The trial for the leaders of the so-called Freedom Convoy protest that gridlocked Canada's capital for weeks in 2022 is set to begin on Tuesday.
Tamara Lich and Chris Barber each face counts of mischief and obstructing police.
The two were part of a group that led a convoy of lorries to Ottawa to protest Covid-19 measures and Prime Minister Justin Trudeau's government.
Experts say the outcome of the trial could reverberate beyond the courts.
The main charge that Mr Lich and Mr Barber will have to defend is that of mischief, defined under Canadian law as the wilful destruction, damaging, obstruction, or interference of property.
Joao Velloso, a law professor at the University of Ottawa, said legally, the case overall is quite ordinary.
But he anticipates an abnormal level of attention given its tie to the Freedom Convoy protests and the political tensions around issues like vaccine mandates and freedom of assembly.
The outcome of the case will be viewed differently depending on where people stand on these issues and their overall trust in the justice system, he said.
"In that sense, (the case) is bigger than the law itself."
The February 2022 protests were initially sparked by a federal vaccine mandate for lorry drivers crossing the US- Canada border.
Convoys of some 400 heavy trucks and other vehicles descended on Ottawa, Canada's capital, and blockaded city streets around parliament for three weeks.
City officials deemed it an "occupation".
Separate protests also blocked a key US-Canada border crossing near Detroit, angering the White House and disrupting the flow of goods. Other border points were blocked in Alberta and Manitoba.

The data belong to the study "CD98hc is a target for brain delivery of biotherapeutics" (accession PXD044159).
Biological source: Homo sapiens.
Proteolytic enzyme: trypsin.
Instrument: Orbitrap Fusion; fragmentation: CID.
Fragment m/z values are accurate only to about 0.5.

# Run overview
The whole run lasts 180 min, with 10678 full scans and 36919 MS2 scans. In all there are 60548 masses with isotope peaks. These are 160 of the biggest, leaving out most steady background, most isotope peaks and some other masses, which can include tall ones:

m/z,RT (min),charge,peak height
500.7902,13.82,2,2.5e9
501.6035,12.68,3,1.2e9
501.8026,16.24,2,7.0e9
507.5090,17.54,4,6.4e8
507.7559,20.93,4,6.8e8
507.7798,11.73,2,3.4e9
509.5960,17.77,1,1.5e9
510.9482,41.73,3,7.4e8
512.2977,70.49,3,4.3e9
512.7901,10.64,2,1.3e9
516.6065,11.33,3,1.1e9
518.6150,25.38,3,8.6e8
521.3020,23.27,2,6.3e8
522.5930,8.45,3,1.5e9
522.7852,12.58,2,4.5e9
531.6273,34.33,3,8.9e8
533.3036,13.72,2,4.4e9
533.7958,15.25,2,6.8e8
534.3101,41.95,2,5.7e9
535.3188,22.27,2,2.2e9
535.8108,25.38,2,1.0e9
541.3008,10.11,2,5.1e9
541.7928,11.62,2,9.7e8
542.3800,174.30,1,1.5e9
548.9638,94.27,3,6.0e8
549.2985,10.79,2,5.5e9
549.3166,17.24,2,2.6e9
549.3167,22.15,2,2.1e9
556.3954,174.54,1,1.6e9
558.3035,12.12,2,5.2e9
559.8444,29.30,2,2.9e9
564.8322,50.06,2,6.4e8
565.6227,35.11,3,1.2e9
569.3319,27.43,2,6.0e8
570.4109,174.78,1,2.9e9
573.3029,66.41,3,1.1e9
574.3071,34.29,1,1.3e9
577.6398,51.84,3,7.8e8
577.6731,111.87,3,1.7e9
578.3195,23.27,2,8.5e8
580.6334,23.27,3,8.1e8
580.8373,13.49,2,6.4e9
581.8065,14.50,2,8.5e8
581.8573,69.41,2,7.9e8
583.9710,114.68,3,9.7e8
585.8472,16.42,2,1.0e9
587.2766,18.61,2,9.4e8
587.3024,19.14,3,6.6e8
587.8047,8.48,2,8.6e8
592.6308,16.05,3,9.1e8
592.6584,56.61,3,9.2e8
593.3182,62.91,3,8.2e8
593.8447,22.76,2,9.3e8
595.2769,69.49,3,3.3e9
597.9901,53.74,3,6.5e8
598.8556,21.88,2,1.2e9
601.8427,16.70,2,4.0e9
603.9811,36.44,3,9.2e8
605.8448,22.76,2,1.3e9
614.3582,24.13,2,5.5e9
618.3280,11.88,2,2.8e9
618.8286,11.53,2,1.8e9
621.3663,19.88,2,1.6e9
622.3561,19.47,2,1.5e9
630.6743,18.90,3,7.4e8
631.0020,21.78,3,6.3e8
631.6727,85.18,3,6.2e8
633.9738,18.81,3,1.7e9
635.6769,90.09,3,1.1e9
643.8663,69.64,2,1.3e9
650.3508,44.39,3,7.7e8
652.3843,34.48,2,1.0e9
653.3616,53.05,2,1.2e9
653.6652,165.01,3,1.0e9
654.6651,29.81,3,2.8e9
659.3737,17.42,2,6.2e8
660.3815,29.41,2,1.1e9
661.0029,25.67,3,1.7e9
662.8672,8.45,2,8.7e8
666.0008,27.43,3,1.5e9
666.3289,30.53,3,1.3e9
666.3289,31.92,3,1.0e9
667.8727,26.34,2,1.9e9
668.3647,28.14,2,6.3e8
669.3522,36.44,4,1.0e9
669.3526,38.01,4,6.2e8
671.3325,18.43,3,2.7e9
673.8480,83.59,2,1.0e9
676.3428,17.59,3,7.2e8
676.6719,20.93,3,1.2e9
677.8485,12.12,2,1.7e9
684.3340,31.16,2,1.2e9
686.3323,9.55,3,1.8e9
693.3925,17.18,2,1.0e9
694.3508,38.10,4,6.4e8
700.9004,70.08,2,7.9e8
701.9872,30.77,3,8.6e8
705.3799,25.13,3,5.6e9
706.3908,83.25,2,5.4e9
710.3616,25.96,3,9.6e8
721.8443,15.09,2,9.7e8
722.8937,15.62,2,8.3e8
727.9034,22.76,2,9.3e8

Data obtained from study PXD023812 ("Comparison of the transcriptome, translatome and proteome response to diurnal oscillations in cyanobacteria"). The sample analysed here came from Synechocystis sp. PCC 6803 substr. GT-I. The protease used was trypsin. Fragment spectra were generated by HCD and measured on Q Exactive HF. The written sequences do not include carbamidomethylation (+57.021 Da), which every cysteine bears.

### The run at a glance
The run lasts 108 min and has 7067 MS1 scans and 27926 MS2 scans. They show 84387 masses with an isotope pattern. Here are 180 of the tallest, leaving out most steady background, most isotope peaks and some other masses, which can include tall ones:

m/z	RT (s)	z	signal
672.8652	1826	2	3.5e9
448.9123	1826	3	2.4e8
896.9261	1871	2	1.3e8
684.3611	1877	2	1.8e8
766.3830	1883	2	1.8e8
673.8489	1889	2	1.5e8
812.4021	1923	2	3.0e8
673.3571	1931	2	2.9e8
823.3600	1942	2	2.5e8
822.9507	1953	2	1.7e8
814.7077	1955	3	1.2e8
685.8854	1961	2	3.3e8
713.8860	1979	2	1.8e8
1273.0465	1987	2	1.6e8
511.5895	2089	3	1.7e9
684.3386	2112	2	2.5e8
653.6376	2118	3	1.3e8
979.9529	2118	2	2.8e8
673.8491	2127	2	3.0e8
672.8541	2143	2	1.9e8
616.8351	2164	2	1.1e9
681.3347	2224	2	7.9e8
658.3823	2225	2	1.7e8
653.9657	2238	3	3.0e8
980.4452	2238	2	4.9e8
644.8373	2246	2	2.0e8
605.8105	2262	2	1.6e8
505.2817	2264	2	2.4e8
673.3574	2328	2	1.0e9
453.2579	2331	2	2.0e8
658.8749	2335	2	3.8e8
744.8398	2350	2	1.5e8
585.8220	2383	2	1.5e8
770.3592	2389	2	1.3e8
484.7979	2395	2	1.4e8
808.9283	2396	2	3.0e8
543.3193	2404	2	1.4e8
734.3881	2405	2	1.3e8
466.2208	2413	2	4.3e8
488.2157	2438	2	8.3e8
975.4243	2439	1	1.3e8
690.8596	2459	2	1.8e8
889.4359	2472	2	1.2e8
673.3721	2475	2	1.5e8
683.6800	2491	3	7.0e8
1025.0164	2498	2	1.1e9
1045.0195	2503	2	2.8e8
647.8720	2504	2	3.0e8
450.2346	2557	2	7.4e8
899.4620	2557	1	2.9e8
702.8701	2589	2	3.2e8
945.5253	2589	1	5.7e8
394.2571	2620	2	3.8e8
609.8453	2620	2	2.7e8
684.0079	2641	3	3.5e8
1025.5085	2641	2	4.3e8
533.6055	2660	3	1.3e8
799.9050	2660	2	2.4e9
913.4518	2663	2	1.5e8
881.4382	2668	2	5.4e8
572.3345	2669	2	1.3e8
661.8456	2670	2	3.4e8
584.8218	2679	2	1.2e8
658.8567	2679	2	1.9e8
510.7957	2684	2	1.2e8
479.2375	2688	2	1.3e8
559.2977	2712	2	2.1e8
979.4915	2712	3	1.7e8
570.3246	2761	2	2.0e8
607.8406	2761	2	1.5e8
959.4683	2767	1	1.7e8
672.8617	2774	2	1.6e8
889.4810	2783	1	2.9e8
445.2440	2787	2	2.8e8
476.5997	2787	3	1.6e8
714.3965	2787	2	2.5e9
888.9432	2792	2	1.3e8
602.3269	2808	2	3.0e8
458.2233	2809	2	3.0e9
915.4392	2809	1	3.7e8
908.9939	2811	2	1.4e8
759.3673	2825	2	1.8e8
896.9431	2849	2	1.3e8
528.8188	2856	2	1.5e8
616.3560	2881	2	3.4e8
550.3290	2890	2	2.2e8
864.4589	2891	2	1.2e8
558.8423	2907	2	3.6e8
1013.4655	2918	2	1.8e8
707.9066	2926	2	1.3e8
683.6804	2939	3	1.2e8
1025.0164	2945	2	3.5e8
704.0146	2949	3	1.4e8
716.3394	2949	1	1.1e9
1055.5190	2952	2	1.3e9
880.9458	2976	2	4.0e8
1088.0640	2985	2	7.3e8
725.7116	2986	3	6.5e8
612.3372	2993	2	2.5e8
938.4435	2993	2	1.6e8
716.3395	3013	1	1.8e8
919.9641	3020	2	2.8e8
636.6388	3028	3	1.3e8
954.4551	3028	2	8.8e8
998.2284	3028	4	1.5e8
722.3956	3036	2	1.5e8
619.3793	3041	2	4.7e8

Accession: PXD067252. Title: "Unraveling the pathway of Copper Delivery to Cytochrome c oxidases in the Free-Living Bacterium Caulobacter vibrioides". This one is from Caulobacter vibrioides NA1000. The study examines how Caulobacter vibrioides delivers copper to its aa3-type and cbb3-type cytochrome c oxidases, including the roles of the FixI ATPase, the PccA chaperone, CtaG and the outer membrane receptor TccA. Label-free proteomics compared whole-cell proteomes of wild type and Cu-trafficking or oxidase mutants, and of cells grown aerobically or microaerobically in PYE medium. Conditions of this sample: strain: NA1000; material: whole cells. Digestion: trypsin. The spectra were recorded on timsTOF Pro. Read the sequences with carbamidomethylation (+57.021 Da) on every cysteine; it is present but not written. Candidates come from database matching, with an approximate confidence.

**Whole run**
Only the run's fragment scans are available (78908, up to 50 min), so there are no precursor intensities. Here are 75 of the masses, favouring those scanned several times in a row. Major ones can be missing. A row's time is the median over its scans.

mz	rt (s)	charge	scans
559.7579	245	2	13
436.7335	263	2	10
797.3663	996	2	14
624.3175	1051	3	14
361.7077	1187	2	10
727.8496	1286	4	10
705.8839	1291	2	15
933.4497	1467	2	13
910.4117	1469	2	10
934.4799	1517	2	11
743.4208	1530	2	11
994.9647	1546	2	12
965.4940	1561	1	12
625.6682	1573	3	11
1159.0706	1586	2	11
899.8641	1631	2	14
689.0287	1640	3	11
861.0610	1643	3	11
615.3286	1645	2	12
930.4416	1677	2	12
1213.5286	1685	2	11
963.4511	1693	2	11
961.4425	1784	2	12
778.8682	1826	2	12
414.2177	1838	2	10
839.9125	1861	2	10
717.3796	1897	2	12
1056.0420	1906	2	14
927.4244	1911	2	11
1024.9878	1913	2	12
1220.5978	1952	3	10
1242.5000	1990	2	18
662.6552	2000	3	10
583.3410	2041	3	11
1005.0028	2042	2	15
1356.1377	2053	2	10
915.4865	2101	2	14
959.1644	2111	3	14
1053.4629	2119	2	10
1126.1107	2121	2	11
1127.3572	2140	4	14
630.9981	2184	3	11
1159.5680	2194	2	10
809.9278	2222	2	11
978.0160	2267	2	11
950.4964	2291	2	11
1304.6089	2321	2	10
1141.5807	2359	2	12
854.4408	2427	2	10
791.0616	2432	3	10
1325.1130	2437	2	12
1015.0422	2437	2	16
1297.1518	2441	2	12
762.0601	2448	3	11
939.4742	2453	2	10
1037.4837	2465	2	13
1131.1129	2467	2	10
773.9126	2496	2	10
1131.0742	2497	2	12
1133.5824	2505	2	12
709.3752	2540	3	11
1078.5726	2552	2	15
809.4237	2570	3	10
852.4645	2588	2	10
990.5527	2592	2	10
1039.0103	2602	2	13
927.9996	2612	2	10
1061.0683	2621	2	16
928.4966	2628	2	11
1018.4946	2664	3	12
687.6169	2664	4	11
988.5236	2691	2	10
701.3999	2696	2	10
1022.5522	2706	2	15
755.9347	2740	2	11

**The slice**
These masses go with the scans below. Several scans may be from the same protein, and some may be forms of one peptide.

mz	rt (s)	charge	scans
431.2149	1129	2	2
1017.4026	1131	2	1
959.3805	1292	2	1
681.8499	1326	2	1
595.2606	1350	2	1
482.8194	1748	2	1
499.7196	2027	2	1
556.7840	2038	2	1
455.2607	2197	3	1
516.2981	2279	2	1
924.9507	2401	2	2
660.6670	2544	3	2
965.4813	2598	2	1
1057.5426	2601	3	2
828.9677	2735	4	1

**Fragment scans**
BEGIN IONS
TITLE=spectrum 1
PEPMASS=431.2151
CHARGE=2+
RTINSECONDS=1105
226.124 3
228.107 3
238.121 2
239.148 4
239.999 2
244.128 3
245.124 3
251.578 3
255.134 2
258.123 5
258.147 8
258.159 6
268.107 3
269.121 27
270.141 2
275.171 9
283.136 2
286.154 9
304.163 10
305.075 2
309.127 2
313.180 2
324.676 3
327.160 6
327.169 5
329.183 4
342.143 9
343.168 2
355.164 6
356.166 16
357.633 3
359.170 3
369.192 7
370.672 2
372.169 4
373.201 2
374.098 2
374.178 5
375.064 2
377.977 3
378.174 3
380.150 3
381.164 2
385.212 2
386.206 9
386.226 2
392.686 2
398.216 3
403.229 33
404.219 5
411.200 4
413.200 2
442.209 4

The protests received international attention and inspired similar copycat demonstrations abroad.
They came to an end after Mr Trudeau invoked the Emergencies Act - the first time the Canadian law has been used - which allowed police to clear the streets and the government to impose bans on public assembly and freeze the bank accounts of protesters.
Ms Lich and Mr Barber were arrested shortly afterwards.
Paul Daly, Chair in Administrative Law and Governance at the University of Ottawa, said a key question will be to what extent the pair were responsible for the disruption experienced by Ottawa residents.
Many complained of excessive noise, daily disruptions and instances of harassments during the protest.
The trial "pits the free speech and free association rights of convoy organisers against the public interest in keeping city streets liveable for residents," Mr Daly said.
Lawrence Greenspon, Ms Lich's lawyer, said in a statement to the BBC that "we do not expect this to be the trial of the Freedom Convoy".
"The central issue will be whether the actions of two of the organisers of a peaceful protest should warrant criminal sanction."
Still, during a recent book event, Ms Lich said she believes the outcome of the trial will set a precedent for other protestors also awaiting trial.
"That's why I'm not going down without a fight and we will come out swinging," she said in July.
Crown prosecutors have argued that, if Ms Lich is found guilty, she could face a sentence of up to 10 years in prison.
But during a July bail hearing, an Ontario court judge said that due to this "very unusual case, there is significant uncertainty about the degree to which she will be held culpable for the assortment of alleged bad acts committed over many weeks by various persons in a crowd of thousands".
Both Ms Lich and Ms Barber, along with other named organisers, are facing a separate C$300m ($222m; £175m) civil suit brought against them by Ottawa residents over the disruptions in the city.
The trial of Ms Lich and Mr Barber is set for 13 days, followed by another six days in October.
Pat King, another organiser of the protests, is facing a separate trial in November.